Transglutaminase-2 in cell adhesion: All roads lead to paxillin?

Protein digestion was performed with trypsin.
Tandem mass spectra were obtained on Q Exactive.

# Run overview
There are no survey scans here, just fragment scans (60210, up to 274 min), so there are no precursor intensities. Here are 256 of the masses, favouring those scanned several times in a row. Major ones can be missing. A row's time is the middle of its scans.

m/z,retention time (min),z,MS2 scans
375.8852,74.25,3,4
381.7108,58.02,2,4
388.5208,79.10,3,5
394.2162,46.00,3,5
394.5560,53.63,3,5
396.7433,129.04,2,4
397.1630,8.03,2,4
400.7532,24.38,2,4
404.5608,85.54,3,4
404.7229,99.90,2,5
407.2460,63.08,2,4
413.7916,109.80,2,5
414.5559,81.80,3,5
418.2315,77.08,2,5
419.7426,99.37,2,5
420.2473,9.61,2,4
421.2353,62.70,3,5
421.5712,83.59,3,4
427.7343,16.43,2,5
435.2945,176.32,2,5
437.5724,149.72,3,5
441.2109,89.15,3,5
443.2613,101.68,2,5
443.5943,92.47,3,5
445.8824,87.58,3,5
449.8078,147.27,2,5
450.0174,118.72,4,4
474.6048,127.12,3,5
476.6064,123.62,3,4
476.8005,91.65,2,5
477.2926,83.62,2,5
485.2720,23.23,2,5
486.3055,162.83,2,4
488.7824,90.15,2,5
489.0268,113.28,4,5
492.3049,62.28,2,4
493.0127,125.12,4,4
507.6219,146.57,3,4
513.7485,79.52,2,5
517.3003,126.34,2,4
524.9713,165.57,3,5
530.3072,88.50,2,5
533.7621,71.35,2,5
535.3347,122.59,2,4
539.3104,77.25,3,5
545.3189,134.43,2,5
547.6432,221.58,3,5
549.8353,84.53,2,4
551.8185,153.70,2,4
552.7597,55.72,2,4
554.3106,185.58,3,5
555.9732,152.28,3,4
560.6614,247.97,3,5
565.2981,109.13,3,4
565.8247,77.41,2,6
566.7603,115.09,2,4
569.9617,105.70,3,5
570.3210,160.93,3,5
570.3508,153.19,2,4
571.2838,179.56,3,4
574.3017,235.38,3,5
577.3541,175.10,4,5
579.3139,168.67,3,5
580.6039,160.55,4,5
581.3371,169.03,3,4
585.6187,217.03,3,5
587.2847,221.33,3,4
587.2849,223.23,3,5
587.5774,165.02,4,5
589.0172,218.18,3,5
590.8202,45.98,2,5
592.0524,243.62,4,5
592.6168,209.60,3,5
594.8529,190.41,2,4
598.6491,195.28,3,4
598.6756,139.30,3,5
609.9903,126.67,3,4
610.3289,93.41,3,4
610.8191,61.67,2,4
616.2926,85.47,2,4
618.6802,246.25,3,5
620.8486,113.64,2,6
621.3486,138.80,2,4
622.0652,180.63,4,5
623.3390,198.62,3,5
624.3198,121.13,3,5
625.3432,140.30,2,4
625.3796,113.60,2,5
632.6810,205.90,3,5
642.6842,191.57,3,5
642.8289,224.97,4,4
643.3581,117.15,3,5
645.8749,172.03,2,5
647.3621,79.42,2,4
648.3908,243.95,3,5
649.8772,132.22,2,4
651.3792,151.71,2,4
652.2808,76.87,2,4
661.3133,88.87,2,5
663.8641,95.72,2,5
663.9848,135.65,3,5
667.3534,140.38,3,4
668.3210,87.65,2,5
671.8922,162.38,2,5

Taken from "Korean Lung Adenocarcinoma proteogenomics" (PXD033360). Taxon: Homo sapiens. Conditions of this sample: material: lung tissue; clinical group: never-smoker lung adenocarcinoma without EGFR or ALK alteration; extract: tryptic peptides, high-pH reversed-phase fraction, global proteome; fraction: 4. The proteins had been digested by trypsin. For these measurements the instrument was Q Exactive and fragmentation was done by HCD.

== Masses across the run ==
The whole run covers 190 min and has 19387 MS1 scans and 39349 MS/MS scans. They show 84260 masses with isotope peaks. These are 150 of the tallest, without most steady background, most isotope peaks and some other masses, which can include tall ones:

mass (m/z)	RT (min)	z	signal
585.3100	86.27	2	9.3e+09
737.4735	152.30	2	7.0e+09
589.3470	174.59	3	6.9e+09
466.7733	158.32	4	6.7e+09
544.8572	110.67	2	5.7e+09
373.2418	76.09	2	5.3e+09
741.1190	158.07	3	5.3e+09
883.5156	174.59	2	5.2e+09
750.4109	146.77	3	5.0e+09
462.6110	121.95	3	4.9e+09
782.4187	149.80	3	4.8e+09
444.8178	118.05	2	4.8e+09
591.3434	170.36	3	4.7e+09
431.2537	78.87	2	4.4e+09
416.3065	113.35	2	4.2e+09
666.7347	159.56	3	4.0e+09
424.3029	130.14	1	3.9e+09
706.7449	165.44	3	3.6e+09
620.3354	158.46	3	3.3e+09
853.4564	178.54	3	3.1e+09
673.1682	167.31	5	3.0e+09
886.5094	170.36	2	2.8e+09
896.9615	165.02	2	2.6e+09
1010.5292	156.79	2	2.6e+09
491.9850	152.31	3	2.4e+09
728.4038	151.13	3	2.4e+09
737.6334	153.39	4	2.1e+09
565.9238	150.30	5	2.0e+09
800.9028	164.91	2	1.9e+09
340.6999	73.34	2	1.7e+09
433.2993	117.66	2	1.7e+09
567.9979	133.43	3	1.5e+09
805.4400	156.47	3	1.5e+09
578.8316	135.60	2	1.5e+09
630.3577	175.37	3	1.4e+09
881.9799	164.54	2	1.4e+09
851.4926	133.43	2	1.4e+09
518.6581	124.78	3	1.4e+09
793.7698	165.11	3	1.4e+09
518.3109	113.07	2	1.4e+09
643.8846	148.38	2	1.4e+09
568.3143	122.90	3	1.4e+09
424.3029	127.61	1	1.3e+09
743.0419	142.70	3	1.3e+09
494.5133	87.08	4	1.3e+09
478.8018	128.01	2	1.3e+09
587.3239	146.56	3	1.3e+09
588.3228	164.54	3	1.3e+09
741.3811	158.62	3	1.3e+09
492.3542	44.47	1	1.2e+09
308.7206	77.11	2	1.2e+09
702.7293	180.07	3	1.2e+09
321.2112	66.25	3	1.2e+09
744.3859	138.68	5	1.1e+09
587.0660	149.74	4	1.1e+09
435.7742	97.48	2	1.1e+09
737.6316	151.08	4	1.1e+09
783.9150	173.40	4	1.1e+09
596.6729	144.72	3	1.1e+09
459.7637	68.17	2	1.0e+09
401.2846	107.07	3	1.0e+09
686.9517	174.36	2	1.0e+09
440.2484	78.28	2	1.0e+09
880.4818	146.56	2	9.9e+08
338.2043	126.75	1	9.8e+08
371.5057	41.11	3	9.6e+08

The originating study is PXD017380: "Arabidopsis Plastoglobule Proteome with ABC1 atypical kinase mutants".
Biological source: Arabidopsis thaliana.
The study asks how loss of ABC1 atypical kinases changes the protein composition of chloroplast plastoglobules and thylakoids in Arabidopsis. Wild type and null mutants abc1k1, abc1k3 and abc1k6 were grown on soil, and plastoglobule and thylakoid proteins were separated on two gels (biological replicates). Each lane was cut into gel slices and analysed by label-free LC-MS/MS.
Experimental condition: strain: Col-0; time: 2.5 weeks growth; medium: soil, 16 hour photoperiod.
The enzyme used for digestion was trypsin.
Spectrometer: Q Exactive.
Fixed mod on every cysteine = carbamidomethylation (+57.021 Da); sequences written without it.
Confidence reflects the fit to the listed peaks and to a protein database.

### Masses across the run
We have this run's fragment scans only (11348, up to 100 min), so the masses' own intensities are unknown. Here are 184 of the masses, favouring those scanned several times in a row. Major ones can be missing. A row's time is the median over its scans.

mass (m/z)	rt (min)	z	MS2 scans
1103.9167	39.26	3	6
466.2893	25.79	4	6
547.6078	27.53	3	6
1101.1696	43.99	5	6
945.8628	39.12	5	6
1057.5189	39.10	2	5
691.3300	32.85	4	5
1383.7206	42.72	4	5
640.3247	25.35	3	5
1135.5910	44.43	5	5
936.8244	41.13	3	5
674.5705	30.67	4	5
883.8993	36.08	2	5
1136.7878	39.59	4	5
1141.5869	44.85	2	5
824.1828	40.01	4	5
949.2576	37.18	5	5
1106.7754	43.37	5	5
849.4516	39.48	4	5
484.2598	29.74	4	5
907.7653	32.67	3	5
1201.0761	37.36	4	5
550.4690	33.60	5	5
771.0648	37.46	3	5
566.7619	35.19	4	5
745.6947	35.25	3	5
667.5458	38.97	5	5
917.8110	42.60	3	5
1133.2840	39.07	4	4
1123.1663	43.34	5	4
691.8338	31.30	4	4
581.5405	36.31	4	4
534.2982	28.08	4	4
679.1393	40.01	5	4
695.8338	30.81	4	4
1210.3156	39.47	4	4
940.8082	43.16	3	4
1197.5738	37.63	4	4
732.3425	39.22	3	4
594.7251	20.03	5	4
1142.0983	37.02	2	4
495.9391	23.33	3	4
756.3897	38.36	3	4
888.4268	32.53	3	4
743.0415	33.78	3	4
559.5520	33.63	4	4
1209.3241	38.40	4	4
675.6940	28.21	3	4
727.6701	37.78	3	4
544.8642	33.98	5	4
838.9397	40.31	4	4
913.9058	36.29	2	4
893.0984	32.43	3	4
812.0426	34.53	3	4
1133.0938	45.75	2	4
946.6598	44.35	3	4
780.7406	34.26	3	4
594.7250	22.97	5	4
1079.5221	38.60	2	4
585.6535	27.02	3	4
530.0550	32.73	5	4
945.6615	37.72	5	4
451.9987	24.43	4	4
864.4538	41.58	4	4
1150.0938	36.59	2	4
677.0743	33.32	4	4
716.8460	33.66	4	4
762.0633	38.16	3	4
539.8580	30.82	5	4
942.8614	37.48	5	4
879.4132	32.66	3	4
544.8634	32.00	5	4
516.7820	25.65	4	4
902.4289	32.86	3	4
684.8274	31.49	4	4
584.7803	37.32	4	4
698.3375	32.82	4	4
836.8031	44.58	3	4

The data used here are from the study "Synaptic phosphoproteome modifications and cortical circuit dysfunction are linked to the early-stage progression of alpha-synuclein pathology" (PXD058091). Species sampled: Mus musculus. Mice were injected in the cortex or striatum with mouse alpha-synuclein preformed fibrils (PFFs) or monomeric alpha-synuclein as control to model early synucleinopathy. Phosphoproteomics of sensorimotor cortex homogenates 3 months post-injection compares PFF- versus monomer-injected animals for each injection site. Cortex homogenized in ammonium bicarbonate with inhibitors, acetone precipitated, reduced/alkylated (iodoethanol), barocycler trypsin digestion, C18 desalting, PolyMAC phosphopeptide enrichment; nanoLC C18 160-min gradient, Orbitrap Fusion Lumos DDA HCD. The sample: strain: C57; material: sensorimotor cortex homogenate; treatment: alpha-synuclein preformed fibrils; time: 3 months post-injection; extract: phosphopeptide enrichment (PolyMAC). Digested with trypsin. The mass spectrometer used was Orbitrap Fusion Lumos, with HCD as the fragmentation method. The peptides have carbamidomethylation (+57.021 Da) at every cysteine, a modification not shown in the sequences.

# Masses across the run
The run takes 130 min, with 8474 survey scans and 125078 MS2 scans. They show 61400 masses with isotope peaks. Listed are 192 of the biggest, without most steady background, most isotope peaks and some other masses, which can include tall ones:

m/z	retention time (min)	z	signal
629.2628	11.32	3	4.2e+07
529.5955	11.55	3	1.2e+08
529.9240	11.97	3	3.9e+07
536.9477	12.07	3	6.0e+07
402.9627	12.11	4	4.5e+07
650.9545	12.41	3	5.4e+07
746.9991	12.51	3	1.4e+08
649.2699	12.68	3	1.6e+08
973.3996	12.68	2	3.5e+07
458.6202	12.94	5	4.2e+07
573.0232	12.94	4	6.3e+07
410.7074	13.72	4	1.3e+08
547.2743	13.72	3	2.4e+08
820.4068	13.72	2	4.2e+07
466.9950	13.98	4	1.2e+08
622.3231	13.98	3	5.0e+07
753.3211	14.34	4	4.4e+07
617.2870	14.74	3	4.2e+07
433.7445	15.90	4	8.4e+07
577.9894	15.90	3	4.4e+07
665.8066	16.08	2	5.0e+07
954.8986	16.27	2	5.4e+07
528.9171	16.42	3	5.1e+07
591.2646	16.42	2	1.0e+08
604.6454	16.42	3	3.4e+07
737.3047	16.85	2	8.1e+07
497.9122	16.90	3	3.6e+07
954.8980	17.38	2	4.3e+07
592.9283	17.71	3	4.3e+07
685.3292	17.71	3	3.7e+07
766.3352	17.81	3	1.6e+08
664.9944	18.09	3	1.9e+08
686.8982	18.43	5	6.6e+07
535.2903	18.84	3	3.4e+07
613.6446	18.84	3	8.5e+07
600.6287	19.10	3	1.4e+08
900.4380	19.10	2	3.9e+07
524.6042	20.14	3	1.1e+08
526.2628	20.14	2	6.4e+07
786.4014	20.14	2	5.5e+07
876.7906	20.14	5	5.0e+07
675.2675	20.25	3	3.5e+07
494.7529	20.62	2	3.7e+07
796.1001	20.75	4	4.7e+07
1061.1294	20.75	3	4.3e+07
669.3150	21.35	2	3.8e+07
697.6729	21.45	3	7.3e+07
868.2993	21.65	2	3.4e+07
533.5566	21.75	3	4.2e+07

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Cell-matrix adhesion is a fundamental biological process that governs survival, migration, and proliferation of living eukaryotic cells. Paxillin is an important central player in a network of adhesome proteins that form focal adhesion complexes. Phosphorylation of tyrosine and serine residues in paxillin is critical for the coordinated sequential recruitment of other adaptor and kinase proteins to adhesion complexes. Recently, the phosphorylation of serine178 in paxillin has been shown to be vital for epithelial cell adhesion and migration. In vivo and in vitro evidence have shown that transglutaminase (TG)-2 positively regulates this phosphorylation. Here, we propose three possible mechanisms that may explain these observations. First, TG-2 itself may be an adhesome member directly interacting with paxillin in a non-covalent way. Second, TG-2 may cross link a mitogen-activated protein kinase kinase kinase (MAP3K), which eventually activates c-Jun N-terminal kinase (JNK), and the latter phosphorylates paxillin. Lastly, TG-2 may have intrinsic kinase activity that phosphorylates paxillin. Future studies investigating these hypotheses on TG-2-paxillin relationships are necessary in order to address this fundamental process in cell matrix adhesion signaling.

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